“Is Welfare The New Normal?” we wondered in an editorial last Thursday, and we didn’t have long to wait for an answer. On Friday an answer came back in depressing new data from the Census Bureau.
CNSNews.com’s indefatigable data hound, Terence P. Jeffrey, dug into a few routine Census releases recently and discovered something shocking: More people in America today are on welfare than have full-time jobs.
No, that’s not a misprint. At the end of 2011, the last year for which data are available, some 108.6 million people received one or more means-tested government benefit programs — bureaucratese for welfare.
Meanwhile, there were just 101.7 million people with full-time jobs, the Census data show, including both the private and government sectors.
This is a real danger for the U.S. — the danger of dependency. Anytime more people are being paid not to work than to work, it imperils our democracy. No one votes to cut his own welfare benefits. So welfare grows.
In recent years, the welfare state has expanded to create an all-encompassing security blanket to protect Americans from all vagaries of economic life. For everything from losing a job to having trouble paying the rent, there’s now a welfare program for it.
Those who say the poor deserve such largess will find no argument here. Sometimes people have such dire need that a helping hand may be necessary, if only for a limited period of time.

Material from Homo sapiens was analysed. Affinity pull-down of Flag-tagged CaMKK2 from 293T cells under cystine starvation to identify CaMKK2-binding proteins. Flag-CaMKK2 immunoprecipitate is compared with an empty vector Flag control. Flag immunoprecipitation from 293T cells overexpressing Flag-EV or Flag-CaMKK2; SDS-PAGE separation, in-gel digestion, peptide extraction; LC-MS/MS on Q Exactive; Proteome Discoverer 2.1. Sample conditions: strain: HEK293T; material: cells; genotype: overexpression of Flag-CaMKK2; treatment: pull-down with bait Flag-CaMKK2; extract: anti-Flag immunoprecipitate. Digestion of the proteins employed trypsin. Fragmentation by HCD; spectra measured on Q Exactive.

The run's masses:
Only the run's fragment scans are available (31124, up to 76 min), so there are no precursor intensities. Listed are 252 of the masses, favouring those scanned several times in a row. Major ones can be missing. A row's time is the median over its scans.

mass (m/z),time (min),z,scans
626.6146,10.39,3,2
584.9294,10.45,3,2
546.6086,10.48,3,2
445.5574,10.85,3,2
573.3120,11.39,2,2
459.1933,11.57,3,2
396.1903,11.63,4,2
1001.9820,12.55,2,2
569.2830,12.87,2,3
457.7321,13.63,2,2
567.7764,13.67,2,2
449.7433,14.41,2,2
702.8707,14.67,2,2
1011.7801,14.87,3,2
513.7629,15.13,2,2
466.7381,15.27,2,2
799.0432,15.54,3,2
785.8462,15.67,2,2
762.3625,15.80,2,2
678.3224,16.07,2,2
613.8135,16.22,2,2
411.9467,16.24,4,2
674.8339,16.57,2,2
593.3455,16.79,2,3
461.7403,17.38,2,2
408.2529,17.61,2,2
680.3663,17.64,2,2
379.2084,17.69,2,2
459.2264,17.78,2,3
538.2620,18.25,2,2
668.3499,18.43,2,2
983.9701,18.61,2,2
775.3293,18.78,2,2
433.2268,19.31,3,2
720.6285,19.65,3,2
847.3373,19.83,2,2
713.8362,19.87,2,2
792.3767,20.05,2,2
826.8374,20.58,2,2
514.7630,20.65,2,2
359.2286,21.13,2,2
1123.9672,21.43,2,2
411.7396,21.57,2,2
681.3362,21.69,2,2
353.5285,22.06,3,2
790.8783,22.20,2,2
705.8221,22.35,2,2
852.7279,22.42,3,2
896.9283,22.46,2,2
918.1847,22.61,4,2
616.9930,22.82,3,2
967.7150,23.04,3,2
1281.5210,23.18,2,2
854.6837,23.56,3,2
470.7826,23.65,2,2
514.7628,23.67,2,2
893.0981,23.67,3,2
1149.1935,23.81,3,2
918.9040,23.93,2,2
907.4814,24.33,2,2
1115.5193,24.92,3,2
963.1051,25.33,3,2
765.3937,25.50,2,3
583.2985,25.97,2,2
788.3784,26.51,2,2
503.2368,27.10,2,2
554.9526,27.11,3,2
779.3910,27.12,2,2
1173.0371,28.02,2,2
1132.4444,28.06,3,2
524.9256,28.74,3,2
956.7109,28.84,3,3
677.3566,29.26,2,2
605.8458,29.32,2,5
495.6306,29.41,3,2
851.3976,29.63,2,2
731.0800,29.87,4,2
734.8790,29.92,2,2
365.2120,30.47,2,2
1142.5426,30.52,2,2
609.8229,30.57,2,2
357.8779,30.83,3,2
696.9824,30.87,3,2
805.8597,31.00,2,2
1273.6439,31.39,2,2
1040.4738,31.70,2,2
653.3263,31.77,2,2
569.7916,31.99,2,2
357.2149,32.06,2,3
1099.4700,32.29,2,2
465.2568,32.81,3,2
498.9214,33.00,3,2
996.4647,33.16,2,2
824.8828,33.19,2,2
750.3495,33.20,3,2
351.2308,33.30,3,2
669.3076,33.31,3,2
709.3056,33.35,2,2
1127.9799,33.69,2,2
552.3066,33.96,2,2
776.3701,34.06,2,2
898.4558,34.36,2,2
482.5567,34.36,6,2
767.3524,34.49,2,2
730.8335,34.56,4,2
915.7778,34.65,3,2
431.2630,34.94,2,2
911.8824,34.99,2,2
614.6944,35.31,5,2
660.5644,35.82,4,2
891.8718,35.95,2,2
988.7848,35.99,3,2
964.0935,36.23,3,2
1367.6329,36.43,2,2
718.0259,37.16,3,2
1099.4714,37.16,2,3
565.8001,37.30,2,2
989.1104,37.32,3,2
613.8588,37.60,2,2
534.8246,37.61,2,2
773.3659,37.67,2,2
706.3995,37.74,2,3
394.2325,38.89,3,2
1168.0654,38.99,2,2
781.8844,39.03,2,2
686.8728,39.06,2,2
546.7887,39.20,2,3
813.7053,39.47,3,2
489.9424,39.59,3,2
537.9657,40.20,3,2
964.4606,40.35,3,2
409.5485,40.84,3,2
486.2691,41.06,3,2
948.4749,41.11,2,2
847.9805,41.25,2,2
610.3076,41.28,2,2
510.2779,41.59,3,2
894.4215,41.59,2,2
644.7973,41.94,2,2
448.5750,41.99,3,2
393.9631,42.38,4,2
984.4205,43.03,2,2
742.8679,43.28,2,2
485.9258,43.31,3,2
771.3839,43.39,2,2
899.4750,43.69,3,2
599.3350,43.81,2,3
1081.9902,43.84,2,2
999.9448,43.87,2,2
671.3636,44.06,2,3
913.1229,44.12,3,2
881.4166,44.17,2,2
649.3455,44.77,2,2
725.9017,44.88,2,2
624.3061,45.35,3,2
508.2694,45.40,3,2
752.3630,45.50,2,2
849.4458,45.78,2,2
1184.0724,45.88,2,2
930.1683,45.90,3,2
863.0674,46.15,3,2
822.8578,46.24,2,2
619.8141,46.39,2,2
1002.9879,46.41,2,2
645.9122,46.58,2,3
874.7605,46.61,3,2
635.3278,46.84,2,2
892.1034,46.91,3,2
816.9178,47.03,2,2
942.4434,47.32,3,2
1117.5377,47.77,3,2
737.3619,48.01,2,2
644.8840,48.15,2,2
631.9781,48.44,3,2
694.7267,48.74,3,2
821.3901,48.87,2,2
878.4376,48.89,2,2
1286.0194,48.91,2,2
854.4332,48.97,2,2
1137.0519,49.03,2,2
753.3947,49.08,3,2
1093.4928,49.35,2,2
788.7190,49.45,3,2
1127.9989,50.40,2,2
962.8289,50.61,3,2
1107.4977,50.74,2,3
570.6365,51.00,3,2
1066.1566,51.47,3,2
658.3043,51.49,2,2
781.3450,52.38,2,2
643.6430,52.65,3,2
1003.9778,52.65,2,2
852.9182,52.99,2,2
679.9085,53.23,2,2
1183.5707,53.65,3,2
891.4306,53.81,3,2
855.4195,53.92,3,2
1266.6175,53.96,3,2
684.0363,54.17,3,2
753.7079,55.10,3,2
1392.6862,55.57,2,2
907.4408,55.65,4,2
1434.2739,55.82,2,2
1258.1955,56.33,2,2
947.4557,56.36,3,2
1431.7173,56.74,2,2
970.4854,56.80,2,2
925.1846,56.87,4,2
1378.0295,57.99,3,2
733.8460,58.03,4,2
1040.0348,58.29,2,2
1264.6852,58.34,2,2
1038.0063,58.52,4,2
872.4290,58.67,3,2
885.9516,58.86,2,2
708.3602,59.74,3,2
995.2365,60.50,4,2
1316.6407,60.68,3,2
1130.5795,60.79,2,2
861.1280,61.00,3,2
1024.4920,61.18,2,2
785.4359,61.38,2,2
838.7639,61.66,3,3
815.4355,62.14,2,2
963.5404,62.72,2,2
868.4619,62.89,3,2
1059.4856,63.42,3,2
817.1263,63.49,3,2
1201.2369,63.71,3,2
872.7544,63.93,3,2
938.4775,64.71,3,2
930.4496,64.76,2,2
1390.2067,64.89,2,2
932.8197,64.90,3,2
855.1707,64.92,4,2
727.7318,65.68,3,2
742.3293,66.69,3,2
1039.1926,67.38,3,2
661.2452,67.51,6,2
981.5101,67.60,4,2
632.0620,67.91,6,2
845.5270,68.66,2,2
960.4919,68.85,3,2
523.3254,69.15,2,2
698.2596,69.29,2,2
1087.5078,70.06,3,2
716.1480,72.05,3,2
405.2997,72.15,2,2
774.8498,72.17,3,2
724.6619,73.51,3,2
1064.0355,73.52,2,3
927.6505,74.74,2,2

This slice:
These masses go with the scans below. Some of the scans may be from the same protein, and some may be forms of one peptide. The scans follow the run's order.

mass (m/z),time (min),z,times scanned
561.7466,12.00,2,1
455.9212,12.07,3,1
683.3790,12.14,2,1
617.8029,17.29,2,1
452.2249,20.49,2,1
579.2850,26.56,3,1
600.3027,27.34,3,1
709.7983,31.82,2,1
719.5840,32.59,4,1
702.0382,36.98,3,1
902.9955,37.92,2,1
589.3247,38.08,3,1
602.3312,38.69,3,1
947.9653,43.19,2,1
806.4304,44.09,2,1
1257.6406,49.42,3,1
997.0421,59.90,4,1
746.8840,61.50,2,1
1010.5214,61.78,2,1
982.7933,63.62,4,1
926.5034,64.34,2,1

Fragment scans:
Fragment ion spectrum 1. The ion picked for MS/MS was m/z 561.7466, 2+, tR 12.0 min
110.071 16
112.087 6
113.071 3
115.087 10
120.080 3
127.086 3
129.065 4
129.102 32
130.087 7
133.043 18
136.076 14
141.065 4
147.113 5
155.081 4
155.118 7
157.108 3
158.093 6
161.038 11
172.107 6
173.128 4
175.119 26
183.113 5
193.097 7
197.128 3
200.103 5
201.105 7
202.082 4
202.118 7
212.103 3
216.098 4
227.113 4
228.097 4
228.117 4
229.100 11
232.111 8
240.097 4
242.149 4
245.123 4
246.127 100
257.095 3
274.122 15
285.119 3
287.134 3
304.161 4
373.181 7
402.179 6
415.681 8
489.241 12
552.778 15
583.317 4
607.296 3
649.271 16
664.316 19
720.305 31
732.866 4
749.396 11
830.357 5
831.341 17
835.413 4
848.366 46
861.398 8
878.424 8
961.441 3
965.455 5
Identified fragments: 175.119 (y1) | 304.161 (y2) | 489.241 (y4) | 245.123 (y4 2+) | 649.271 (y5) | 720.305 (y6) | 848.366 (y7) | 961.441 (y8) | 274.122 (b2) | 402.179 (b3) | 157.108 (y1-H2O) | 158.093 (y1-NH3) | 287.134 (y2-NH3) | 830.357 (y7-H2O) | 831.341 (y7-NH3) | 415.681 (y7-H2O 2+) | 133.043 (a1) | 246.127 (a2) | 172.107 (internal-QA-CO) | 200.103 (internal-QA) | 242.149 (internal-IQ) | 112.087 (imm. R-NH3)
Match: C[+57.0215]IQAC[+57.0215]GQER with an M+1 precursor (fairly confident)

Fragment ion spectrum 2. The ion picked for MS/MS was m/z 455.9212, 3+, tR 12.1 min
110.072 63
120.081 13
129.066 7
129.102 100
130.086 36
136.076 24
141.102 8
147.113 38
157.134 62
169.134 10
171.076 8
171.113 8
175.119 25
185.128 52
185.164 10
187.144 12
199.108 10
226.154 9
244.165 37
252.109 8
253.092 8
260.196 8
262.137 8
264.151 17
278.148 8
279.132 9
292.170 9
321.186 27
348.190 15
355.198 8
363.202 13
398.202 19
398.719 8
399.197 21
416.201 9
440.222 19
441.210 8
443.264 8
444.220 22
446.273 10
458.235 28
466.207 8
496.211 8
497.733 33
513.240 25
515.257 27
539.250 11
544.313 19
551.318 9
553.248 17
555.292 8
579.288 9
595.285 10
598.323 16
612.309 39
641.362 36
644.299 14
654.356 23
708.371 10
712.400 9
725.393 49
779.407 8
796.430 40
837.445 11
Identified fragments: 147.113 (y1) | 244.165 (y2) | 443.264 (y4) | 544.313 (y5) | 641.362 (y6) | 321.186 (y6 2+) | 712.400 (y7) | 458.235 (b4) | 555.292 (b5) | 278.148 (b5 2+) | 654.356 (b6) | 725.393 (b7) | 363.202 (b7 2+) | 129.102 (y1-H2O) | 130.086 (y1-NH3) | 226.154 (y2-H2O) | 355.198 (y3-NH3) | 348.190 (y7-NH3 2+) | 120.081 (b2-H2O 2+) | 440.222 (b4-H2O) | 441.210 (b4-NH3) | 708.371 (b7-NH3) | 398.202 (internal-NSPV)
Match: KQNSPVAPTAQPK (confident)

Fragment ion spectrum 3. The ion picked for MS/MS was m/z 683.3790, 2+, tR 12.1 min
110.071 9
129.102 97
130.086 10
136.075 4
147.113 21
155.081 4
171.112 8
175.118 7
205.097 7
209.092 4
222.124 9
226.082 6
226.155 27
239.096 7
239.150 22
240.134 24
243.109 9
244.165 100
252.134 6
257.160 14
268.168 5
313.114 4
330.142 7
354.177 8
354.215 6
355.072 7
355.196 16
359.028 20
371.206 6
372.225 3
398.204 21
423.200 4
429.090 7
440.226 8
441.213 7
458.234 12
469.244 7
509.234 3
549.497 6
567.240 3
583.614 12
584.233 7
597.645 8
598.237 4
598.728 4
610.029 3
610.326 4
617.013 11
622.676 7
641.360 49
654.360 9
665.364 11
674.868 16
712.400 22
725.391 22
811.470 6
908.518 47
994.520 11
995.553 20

But this goes way beyond that.
According to official data from the government, 46.5 million people live in poverty in the U.S. Doing the quick math, that means just 43% of all those on welfare are officially considered poor.
When you add in other government programs with a check attached — Social Security, Medicare, veterans benefits, unemployment and other non-means-tested benefits — you find a whopping 151 million Americans get a check from the government other than an income-tax refund.
That’s close to half our population, folks.
A Cato Institute study in August found that welfare now pays more than minimum-wage work in 35 states. Indeed, the federal government has 126 separate programs to help low-income earners.
“The current welfare system provides such a high level of benefits that it acts as a disincentive for work,” the study said. “Welfare currently pays more than a minimum-wage job in 35 states, even after accounting for the Earned Income Tax Credit, and in 13 states it pays more than $15 per hour.”